The Chain – Fleetwood Mac’s drama rages on

If music be the food of love, then play on.

And play on they do. Naming their 1969 album after a quote from Shakespeare was a prophetic foreshadowing for the members of Fleetwood Mac, never guessing the band’s career for the next 40 years would be a sea of turmoil, celebrity and betrayal worthy of one (maybe even two) of Old Willy’s plays.

Since 1967, Fleetwood Mac has shared its music with generations of loyal fans, who very often were as intrigued by the incestuous soap opera that was its legacy as they were with the music itself.

And so it continues.

Most recently, singer/songwriter/ keyboardist Christine McVie, who had been with the band since 1968 and out of the band for 16 years, returned in 2014. Stevie Nicks had been lamenting Christine’s absence the entire time, and gushed when she returned to the fold. Fans rejoiced as well, as the full Fleetwood Mac sound was finally intact for the first time since the mid-1990s.

And just in time for the band’s iconic 50th anniversary. Plans were made for a new album and tour (according to Lindsey Buckingham, most likely the band’s curtain call). Mick Fleetwood is on board. John McVie is on board. Christine McVie is on board. And for once, Lindsey is not the tantrum-throwing baby tossing a wrench in the works.

No, this time it is Stevie Nicks.

Currently on tour to promote her 24 Karat Gold album, Stevie has put off working on the new album time after time. The latest excuse was the success and extension of her tour, and now she is saying in interviews she doesn’t know if she wants to work on the new album at all, as she “doesn’t want to be in a room with a bunch of people arguing for the next year.”

Christine McVie and Lindsey Buckingham

Christine McVie and Lindsey Buckingham

After more than a year of waiting for Stevie to come around, the band apparently has had it with her antics and just this week announced the release of a “duet” album from Lindsey and Christine, with Mick and John providing the crucial rhythm section for the release.

But 4/5 of the band does not the band make. As great as it will no doubt be, Stevie’s songs and harmony vocals will be missed, just as Christine was sorely missed for 2003’s Say You Will.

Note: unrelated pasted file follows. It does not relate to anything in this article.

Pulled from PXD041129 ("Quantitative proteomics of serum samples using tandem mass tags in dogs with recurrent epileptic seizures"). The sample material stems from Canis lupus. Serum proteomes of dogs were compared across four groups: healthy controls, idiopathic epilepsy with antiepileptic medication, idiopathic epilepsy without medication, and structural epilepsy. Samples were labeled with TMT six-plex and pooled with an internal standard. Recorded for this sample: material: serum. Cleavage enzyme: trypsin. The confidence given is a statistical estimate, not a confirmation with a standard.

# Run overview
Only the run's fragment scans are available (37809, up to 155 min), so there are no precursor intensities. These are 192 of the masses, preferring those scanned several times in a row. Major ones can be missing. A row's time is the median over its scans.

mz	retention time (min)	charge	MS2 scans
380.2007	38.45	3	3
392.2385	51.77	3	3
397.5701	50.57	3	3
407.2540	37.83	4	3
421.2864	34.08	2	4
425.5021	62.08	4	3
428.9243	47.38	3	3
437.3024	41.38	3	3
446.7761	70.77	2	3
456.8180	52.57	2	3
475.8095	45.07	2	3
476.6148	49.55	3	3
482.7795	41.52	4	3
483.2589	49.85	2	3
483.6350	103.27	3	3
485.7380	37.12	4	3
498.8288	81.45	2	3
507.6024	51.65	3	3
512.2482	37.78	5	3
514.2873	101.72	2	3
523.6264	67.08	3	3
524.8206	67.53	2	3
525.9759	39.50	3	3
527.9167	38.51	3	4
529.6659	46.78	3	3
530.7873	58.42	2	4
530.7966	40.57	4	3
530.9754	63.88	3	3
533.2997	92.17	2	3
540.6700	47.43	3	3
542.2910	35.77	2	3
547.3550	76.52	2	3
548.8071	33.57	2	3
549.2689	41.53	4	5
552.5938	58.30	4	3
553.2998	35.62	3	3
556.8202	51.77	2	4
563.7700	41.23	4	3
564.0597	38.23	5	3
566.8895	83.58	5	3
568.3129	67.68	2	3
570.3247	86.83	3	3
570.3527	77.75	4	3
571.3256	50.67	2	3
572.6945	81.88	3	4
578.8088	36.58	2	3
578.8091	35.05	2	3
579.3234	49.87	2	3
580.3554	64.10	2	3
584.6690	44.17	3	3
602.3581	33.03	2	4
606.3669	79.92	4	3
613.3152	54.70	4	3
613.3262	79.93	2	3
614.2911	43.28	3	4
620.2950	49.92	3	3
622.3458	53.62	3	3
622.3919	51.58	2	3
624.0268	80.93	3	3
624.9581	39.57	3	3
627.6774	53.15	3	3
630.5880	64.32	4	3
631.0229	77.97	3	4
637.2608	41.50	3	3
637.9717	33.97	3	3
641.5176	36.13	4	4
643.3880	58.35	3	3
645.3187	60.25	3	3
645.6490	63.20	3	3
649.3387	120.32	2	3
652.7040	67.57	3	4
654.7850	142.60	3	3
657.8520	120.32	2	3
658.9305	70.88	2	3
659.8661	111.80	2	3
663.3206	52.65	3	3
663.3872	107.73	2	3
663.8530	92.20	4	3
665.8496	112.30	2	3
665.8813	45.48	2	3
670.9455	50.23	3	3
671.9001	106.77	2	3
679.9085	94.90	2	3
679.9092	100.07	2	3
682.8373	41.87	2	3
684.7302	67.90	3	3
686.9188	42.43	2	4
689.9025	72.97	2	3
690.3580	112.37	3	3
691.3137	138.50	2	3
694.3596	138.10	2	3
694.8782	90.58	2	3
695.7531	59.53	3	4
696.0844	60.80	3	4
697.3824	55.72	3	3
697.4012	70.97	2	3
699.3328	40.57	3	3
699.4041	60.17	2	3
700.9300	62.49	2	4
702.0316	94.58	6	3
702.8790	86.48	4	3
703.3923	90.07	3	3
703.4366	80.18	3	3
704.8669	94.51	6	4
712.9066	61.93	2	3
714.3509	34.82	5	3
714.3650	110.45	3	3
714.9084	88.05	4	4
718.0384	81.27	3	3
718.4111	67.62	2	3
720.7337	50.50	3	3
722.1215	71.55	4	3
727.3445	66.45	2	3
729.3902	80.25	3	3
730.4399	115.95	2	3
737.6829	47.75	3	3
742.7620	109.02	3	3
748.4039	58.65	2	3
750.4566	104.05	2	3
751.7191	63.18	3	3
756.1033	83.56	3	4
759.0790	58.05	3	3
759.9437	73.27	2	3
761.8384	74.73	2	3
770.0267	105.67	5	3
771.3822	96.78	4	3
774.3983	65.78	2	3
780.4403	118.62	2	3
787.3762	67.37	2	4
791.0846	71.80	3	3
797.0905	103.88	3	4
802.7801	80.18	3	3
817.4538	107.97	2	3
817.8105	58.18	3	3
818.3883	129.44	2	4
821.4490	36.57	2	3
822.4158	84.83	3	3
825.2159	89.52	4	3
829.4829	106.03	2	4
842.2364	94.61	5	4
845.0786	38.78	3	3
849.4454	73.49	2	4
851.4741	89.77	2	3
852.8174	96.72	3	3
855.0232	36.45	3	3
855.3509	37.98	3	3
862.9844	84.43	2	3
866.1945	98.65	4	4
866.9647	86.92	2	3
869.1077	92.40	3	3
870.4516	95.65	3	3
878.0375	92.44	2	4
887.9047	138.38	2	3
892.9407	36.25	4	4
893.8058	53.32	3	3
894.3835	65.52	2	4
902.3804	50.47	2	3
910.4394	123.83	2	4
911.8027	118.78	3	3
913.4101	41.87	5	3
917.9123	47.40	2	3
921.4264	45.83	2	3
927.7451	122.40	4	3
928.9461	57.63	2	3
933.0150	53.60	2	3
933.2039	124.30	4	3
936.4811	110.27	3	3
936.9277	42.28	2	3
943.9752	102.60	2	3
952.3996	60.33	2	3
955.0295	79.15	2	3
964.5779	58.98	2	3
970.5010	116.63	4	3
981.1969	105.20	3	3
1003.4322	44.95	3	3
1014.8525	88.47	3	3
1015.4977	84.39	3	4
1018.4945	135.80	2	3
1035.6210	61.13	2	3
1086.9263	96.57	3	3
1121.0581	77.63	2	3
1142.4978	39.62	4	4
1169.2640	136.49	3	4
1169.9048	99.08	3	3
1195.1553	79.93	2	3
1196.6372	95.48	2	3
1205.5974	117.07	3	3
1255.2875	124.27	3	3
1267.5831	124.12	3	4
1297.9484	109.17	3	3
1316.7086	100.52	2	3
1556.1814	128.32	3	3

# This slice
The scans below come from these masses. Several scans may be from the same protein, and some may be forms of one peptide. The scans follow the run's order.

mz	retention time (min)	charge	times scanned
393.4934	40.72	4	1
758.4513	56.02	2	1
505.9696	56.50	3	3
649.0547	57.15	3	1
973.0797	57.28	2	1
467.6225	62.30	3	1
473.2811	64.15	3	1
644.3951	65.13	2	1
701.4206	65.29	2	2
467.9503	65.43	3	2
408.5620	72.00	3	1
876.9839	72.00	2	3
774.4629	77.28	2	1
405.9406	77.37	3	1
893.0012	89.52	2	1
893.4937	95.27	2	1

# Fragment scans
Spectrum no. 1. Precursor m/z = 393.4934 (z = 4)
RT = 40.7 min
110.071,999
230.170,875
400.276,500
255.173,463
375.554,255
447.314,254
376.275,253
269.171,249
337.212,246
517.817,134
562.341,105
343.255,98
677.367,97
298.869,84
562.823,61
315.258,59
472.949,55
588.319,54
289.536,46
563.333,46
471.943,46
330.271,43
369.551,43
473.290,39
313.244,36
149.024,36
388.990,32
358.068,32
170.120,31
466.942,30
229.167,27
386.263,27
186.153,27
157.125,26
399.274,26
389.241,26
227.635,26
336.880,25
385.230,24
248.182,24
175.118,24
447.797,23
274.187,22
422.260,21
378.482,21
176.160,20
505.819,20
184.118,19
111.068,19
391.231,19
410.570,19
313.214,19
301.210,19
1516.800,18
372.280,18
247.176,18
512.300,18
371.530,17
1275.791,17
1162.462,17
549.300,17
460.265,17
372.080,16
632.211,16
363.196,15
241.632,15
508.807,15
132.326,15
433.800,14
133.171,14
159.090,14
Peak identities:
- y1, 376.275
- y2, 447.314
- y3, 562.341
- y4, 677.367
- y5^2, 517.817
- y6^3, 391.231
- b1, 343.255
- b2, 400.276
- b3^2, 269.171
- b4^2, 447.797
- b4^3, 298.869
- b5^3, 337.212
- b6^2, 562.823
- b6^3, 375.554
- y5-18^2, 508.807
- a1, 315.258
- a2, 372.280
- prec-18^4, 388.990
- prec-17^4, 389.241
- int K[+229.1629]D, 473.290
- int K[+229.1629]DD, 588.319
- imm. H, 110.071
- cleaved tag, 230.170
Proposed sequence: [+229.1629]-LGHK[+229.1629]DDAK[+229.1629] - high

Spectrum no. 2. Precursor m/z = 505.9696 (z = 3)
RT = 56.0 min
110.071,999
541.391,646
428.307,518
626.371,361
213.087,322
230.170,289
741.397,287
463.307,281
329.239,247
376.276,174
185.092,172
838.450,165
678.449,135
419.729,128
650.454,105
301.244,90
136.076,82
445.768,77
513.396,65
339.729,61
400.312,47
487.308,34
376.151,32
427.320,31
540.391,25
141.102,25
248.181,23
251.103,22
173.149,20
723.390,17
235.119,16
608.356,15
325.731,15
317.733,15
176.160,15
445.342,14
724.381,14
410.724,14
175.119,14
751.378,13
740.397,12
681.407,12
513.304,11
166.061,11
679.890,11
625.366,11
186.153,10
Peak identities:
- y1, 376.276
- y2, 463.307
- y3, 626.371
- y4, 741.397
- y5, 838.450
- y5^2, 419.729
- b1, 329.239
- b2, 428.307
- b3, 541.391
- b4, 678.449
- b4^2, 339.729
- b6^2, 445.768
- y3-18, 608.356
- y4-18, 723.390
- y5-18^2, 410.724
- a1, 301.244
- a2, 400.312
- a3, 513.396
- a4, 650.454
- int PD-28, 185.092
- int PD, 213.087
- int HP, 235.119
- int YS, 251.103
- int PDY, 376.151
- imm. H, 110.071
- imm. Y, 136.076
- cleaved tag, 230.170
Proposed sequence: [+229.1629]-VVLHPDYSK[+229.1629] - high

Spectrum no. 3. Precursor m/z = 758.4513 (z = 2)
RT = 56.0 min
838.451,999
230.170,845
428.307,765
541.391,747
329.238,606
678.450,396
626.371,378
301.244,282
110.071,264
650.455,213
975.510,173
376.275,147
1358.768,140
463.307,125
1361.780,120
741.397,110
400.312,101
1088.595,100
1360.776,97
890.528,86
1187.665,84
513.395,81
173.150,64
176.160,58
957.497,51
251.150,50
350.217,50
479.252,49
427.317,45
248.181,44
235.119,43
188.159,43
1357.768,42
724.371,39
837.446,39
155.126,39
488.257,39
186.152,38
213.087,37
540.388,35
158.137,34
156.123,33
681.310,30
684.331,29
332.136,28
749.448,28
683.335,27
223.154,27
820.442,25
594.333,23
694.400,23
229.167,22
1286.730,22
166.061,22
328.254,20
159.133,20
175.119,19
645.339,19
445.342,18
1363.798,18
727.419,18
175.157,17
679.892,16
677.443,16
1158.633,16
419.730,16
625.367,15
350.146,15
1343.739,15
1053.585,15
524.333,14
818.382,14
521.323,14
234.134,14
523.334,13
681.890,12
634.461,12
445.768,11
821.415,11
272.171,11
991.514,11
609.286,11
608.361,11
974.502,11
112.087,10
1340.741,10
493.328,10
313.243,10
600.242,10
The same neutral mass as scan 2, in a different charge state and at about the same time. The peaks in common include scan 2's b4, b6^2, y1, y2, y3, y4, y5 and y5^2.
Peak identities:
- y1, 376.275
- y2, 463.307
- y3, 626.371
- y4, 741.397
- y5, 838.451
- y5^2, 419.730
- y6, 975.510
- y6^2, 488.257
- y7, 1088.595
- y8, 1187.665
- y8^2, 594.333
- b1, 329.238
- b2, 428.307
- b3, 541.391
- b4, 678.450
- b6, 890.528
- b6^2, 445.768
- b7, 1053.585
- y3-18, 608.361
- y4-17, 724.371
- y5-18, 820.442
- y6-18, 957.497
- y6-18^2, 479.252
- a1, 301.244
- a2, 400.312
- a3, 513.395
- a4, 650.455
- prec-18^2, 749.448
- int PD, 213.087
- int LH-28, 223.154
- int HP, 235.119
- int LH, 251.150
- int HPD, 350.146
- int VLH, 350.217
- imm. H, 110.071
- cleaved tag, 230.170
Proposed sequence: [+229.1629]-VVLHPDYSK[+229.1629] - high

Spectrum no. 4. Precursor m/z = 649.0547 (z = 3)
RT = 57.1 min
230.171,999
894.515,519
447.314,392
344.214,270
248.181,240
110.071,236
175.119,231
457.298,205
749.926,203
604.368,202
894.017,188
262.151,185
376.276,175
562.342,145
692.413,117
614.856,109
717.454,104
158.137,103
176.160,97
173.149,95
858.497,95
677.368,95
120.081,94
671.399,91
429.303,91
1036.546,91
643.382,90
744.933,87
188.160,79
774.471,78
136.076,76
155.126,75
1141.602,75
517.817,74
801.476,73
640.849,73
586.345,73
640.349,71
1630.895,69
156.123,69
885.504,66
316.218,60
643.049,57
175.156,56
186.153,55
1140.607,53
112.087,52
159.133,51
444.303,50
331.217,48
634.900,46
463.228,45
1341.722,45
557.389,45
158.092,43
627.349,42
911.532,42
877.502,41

While the fans will be happy to have new music, it is not what they want. They want a new Fleetwood Mac album.

The band’s 50th anniversary is the perfect time to celebrate with a new album, a world tour and the official release of the remastered Buckingham Nicks album from 1973. Regarding that legendary project, Stevie has said for years that she would like to see it released as fans have demanded for years, but Lindsey is the one who has been hedging. Now, sabotaging the Mac’s plans for new music will not help her cause…knowing these two, Lindsey would easily block the release of Buckingham Nicks just as a “fuck you” to Stevie for her recent behavior.

I get it. Keeping the drama alive keeps the band in the public consciousness. I have often wondered how much of the infighting is genuine, and how much is generated by a very savvy public relations firm. But that may be over thinking things. It is very possible that this is just a ragtag crew of creatively minded, overindulged, spoiled and temperamental forces thrown together into a volatile mix of emotion and genius, and the price to pay for the art they create is the egos we are forced to tolerate.

But Stevie…come on. It has been 41 years since the breakup with Lindsey (which you initiated). It has been 27 years since your knock-down-drag-out with Mick over his autobiography, the affair and Silver Springs. You were mad because Lindsey chose the track listing for Say You Will14 years ago. Now you say you feel insulted that the band has not heaped praise over your latest solo album, just as they seemed to “ignore” your first solo project, 1981’s Bella Donna.

I understand that you feel you have given so much of yourself to Fleetwood Mac, and I understand that these are not the easiest people to work with. But you yourself have said throughout your entire career that everything you do, you do for your music and your fans. If you truly care about

Stevie Nicks

Stevie Nicks

the people for whom you make your music, you would put their desires over your petty bickering.

You are not a high school senior; you are a bunch of 70-year-olds who should be realizing at this point that life is too short.

Tell Lindsey and Christine that you want them to drop their plans for a duet album (you know they would do it in a heartbeat; they are businesspeople and know anything with the Fleetwood Mac brand would vastly outsell any solo projects, especially in this day and age). It’s pretty clear this 50th anniversary is going to be the band’s last hurrah…what better way to go out than with an album of new music along with a tour featuring all five members of the classic 70s lineup.

Then you can finally go your own way, knowing you made a lot of fans, including this one, very happy.

 

On a lighter note, this weekend also unveiled the long awaited plans to release a deluxe edition of 1987’s Tango in the Night, complete with the out-of-print 1988 concert DVD and remastered versions of the rare B-side tracks.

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